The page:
Terminal illness rider
Mary | Issue age: 50
Mary purchases an F&G life insurance policy and at age 70, is diagnosed as having a life expectancy of 24 months or less. She included the terminal illness living benefit rider as a supplement to her F&G life insurance policy. So, she decides to use a portion of it to enjoy life with her family.
Let’s take a look at the potential benefit she receives:
- Base policy death benefit = $300,000
- Cash surrender value = $50,042
- Mary accelerates 90% of her death benefit, or $270,000
- Mary receives a benefit amount of $221,129.36
- After accelerating 90% of the available death benefit, Mary’s remaining death benefit is $30,000 and her cash surrender value is $5,004
The benefit amount is reduced by an administrative fee and an actuarial discount as outlined in the rider. Hypothetical assumptions based on issue age 50, initial face amount $300,000 at issue level death benefit, Terminal illness occurred at age 71 and Mary exercised 90% of benefit. If your client chooses to accelerate the terminal illness rider, both the critical illness and chronic illness riders terminate.
Chronic illness rider
Sue | Issue age: 35
Sue purchases an F&G life insurance policy and at age 70 is diagnosed by a licensed health care practitioner with a chronic illness. She decides to accelerate a part of her death benefit through F&G’s chronic illness rider to help pay for the cost of her care.
Let’s take a look at the potential benefit she receives:
- Base policy total death benefit = $500,000
- Cash surrender value = $365,883
- Sue accelerates 25% of her death benefit, or $125,000
- Sue receives a benefit amount of $97,175
- Her remaining death benefit is $375,000 and the remaining cash surrender value is $274,412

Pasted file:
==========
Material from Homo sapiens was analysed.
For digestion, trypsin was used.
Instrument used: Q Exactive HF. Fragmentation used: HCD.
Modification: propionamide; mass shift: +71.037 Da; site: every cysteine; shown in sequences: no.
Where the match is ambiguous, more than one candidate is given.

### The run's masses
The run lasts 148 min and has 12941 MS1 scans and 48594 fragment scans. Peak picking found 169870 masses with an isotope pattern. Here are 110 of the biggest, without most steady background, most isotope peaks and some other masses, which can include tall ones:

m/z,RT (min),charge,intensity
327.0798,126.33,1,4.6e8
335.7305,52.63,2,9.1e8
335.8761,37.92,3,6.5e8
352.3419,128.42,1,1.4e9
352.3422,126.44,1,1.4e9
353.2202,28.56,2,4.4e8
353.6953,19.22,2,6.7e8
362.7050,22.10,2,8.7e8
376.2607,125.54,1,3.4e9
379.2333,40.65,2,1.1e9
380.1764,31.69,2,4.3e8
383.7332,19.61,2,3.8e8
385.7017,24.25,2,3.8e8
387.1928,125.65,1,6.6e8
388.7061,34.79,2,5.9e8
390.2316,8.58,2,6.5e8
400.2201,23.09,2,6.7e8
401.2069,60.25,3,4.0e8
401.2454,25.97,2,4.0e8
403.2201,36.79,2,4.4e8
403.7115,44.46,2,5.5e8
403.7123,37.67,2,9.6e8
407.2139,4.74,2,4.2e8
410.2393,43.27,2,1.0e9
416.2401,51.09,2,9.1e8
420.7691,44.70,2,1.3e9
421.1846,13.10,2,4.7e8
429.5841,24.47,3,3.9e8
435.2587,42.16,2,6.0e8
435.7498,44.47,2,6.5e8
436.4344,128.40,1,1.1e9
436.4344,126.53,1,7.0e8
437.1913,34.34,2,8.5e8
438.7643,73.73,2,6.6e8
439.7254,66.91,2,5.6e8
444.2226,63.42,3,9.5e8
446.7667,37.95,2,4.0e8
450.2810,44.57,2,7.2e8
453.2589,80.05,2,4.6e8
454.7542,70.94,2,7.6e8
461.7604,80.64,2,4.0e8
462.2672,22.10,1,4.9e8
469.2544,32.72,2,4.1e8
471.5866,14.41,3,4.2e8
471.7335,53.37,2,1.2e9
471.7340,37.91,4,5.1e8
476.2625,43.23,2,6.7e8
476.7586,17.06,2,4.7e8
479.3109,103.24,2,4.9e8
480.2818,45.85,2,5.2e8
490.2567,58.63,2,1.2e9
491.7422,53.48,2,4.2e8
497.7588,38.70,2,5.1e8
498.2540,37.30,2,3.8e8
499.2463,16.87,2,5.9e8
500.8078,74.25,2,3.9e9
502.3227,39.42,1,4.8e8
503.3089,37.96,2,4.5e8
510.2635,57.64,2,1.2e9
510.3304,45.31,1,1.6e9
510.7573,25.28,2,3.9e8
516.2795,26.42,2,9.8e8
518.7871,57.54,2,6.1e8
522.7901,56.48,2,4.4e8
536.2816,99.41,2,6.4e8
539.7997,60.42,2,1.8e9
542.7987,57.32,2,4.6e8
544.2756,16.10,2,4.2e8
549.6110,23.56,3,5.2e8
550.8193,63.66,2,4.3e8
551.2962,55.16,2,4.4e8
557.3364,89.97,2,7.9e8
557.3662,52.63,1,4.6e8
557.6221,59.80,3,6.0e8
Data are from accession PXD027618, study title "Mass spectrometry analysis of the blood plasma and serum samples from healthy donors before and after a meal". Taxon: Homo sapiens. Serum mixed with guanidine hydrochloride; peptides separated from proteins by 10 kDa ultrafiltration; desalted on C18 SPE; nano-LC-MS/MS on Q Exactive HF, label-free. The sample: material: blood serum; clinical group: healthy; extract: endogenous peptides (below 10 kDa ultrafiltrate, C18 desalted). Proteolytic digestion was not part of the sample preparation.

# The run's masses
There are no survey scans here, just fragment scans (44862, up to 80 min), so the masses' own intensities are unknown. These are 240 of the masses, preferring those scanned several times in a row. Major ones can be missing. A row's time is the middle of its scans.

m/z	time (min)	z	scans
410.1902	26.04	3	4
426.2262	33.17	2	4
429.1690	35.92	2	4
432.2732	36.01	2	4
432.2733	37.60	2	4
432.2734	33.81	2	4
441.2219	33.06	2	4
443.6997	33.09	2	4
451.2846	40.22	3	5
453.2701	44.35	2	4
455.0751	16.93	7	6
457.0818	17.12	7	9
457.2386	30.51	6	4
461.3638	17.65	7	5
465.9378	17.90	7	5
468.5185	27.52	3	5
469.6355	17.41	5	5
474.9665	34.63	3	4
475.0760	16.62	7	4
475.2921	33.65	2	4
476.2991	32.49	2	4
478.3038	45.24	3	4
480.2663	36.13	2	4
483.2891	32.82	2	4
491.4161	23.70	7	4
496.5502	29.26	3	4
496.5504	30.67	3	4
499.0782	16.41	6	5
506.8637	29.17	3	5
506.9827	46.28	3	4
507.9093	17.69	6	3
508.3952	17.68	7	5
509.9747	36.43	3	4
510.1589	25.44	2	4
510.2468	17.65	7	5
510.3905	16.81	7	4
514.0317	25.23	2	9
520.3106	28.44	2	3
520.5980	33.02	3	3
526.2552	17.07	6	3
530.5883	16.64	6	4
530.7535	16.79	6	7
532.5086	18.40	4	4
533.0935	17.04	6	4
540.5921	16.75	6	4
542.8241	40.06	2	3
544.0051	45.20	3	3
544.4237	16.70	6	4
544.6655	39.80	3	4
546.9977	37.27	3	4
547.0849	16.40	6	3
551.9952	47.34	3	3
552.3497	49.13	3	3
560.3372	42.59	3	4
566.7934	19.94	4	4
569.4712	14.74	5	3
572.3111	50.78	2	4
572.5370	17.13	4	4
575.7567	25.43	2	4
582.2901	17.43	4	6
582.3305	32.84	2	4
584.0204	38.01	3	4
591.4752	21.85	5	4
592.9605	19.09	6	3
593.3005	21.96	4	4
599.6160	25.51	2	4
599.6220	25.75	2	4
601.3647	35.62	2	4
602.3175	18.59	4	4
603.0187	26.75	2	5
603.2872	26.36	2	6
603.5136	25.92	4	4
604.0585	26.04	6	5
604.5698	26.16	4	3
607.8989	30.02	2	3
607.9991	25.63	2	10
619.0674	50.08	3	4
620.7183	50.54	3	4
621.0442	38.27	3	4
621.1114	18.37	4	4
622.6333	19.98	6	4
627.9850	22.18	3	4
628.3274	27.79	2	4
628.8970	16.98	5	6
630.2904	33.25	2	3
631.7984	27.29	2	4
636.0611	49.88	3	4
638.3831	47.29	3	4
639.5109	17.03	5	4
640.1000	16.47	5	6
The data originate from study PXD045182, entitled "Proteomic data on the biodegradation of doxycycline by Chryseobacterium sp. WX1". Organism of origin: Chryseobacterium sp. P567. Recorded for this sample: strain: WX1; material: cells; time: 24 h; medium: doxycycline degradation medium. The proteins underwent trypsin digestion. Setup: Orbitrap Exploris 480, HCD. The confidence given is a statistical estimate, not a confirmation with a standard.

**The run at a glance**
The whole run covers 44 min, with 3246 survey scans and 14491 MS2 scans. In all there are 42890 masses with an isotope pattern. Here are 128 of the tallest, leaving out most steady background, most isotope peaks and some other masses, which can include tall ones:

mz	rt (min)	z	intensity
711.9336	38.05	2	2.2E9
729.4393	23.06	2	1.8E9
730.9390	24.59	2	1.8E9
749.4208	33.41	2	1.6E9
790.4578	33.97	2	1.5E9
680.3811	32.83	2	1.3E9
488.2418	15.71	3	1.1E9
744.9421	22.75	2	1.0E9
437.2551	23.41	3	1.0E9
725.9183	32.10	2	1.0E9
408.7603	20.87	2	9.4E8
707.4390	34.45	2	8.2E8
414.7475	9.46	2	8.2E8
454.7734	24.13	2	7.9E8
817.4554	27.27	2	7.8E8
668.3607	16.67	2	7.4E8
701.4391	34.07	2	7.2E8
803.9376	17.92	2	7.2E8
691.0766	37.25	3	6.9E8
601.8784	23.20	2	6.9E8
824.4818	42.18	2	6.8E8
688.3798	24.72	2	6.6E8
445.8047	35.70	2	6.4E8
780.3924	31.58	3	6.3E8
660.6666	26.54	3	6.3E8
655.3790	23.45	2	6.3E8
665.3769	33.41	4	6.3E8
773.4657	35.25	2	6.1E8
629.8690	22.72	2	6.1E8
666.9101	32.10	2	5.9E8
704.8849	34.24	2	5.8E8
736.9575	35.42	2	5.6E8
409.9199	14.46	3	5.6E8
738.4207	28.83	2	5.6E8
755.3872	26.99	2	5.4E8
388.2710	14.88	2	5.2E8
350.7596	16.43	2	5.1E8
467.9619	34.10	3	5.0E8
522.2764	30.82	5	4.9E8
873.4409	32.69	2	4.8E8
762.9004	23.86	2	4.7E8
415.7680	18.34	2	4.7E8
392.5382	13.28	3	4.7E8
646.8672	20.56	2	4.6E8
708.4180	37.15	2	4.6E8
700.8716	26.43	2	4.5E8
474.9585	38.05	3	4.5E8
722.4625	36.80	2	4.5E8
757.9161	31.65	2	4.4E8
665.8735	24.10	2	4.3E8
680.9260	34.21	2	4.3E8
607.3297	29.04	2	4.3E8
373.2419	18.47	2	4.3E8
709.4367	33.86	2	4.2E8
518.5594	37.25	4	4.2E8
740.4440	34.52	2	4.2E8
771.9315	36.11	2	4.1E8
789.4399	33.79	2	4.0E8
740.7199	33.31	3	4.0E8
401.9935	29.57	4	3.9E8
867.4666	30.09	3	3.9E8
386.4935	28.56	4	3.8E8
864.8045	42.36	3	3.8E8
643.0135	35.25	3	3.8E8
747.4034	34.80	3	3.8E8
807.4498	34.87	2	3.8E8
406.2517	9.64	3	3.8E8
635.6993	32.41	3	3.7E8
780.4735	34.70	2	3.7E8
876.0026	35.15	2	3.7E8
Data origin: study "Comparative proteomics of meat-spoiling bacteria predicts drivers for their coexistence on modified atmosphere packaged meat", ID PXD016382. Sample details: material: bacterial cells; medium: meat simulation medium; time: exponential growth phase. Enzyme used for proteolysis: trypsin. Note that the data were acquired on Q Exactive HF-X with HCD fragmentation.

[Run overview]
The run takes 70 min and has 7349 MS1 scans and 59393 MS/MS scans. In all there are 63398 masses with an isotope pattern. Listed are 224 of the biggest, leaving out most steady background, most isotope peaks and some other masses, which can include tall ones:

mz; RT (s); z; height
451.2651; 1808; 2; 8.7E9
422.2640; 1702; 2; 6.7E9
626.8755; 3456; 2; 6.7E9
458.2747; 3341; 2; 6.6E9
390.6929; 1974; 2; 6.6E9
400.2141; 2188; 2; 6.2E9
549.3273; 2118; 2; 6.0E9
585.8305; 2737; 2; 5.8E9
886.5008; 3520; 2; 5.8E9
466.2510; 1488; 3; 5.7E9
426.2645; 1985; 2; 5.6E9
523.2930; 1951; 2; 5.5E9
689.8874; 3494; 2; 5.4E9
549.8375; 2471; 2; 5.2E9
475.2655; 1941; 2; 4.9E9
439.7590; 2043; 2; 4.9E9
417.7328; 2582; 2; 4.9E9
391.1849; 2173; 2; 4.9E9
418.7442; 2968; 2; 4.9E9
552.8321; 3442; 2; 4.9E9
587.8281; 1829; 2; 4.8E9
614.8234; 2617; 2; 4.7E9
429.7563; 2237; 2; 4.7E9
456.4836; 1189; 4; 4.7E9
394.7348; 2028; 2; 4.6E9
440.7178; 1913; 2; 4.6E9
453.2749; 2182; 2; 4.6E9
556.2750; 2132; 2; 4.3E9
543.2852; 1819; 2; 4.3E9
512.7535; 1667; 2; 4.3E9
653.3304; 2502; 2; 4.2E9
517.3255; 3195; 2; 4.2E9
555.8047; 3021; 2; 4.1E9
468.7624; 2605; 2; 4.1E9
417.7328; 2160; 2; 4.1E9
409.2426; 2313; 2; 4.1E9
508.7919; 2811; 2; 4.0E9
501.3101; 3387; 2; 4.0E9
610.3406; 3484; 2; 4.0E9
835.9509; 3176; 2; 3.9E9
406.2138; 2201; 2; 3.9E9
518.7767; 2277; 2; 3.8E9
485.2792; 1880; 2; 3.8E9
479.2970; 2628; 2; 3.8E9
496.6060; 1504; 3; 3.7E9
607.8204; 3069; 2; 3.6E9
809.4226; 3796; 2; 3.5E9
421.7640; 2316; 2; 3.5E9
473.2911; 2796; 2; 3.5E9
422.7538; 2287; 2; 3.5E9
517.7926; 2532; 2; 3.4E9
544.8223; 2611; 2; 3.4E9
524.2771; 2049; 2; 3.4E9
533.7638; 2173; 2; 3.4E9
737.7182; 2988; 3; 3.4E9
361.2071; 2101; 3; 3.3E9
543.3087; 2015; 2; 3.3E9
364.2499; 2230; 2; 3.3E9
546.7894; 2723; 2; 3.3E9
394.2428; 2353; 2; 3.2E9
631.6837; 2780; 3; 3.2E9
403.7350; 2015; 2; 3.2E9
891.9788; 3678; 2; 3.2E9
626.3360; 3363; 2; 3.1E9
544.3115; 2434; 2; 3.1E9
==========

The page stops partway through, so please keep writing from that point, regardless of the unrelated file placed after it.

- If Sue continues to qualify for chronic illness benefits under this rider, she can accelerate up to 25% of the remaining eligible death benefit, or $375,000.
The benefit amount is reduced by an administrative fee and an actuarial discount as outlined in the rider. Hypothetical assumptions based on issue age 35, initial face amount $500,000 at issue level death benefit, Chronic illness occurred at age 70 and Sue exercised 25% of the benefit. If your client chooses to accelerate the chronic illness rider, both the critical illness and terminal illness riders terminate.
Accelerated living benefit riders9 give you access to your death benefit as part of your life insurance contract during different times of your life. It’s important for you to understand how these benefits work and the value they provide for life’s “what-ifs.”
Be sure to discuss your specific situation with a financial or insurance professional to help determine the suitable alternatives for your goals and needs.
Talk with your financial and insurance professional today to see how living benefits could help you and your personal situation.
1The index options are linked to a market index, but you are not investing directly in the stock market or any index. We protect you from the downside risk, and you are guaranteed not to lose money due to market declines.
2Note that the amount of your withdrawal may be limited in order to keep the policy in effect.
3The accelerated benefit paid will be based on the age and severity of illness and will be less than the accelerated amount due to receiving the death benefit prior to the death of the insured and the administrative fee. The death benefit will be reduced by the full, accelerated amount. Benefits under these riders are intended to qualify for favorable tax treatment, ultimately these benefits may or may not be taxable. You should seek assistance from your personal tax advisor before exercising this benefit.
4As defined in the rider.
5For the critical illness rider, a covered illness must first occur on or after the effective date of the rider. If you choose to accelerate the critical illness rider, both the terminal illness and chronic illness riders terminate.
6The rider is not available when the insured life is rated higher than table 4 or if there is a flat extra rating per $1,000.
7The 25% annual limit does not apply in California.
8This rider will terminate when the accelerated amount is 100% of the death benefit or the lifetime maximum of $1,000,000.
9No additional premium is required for these riders. Terminal illness, chronic illness and critical illness riders are available on cases approved at table 4 or better rates. Policies issued with flat extra will not include these riders.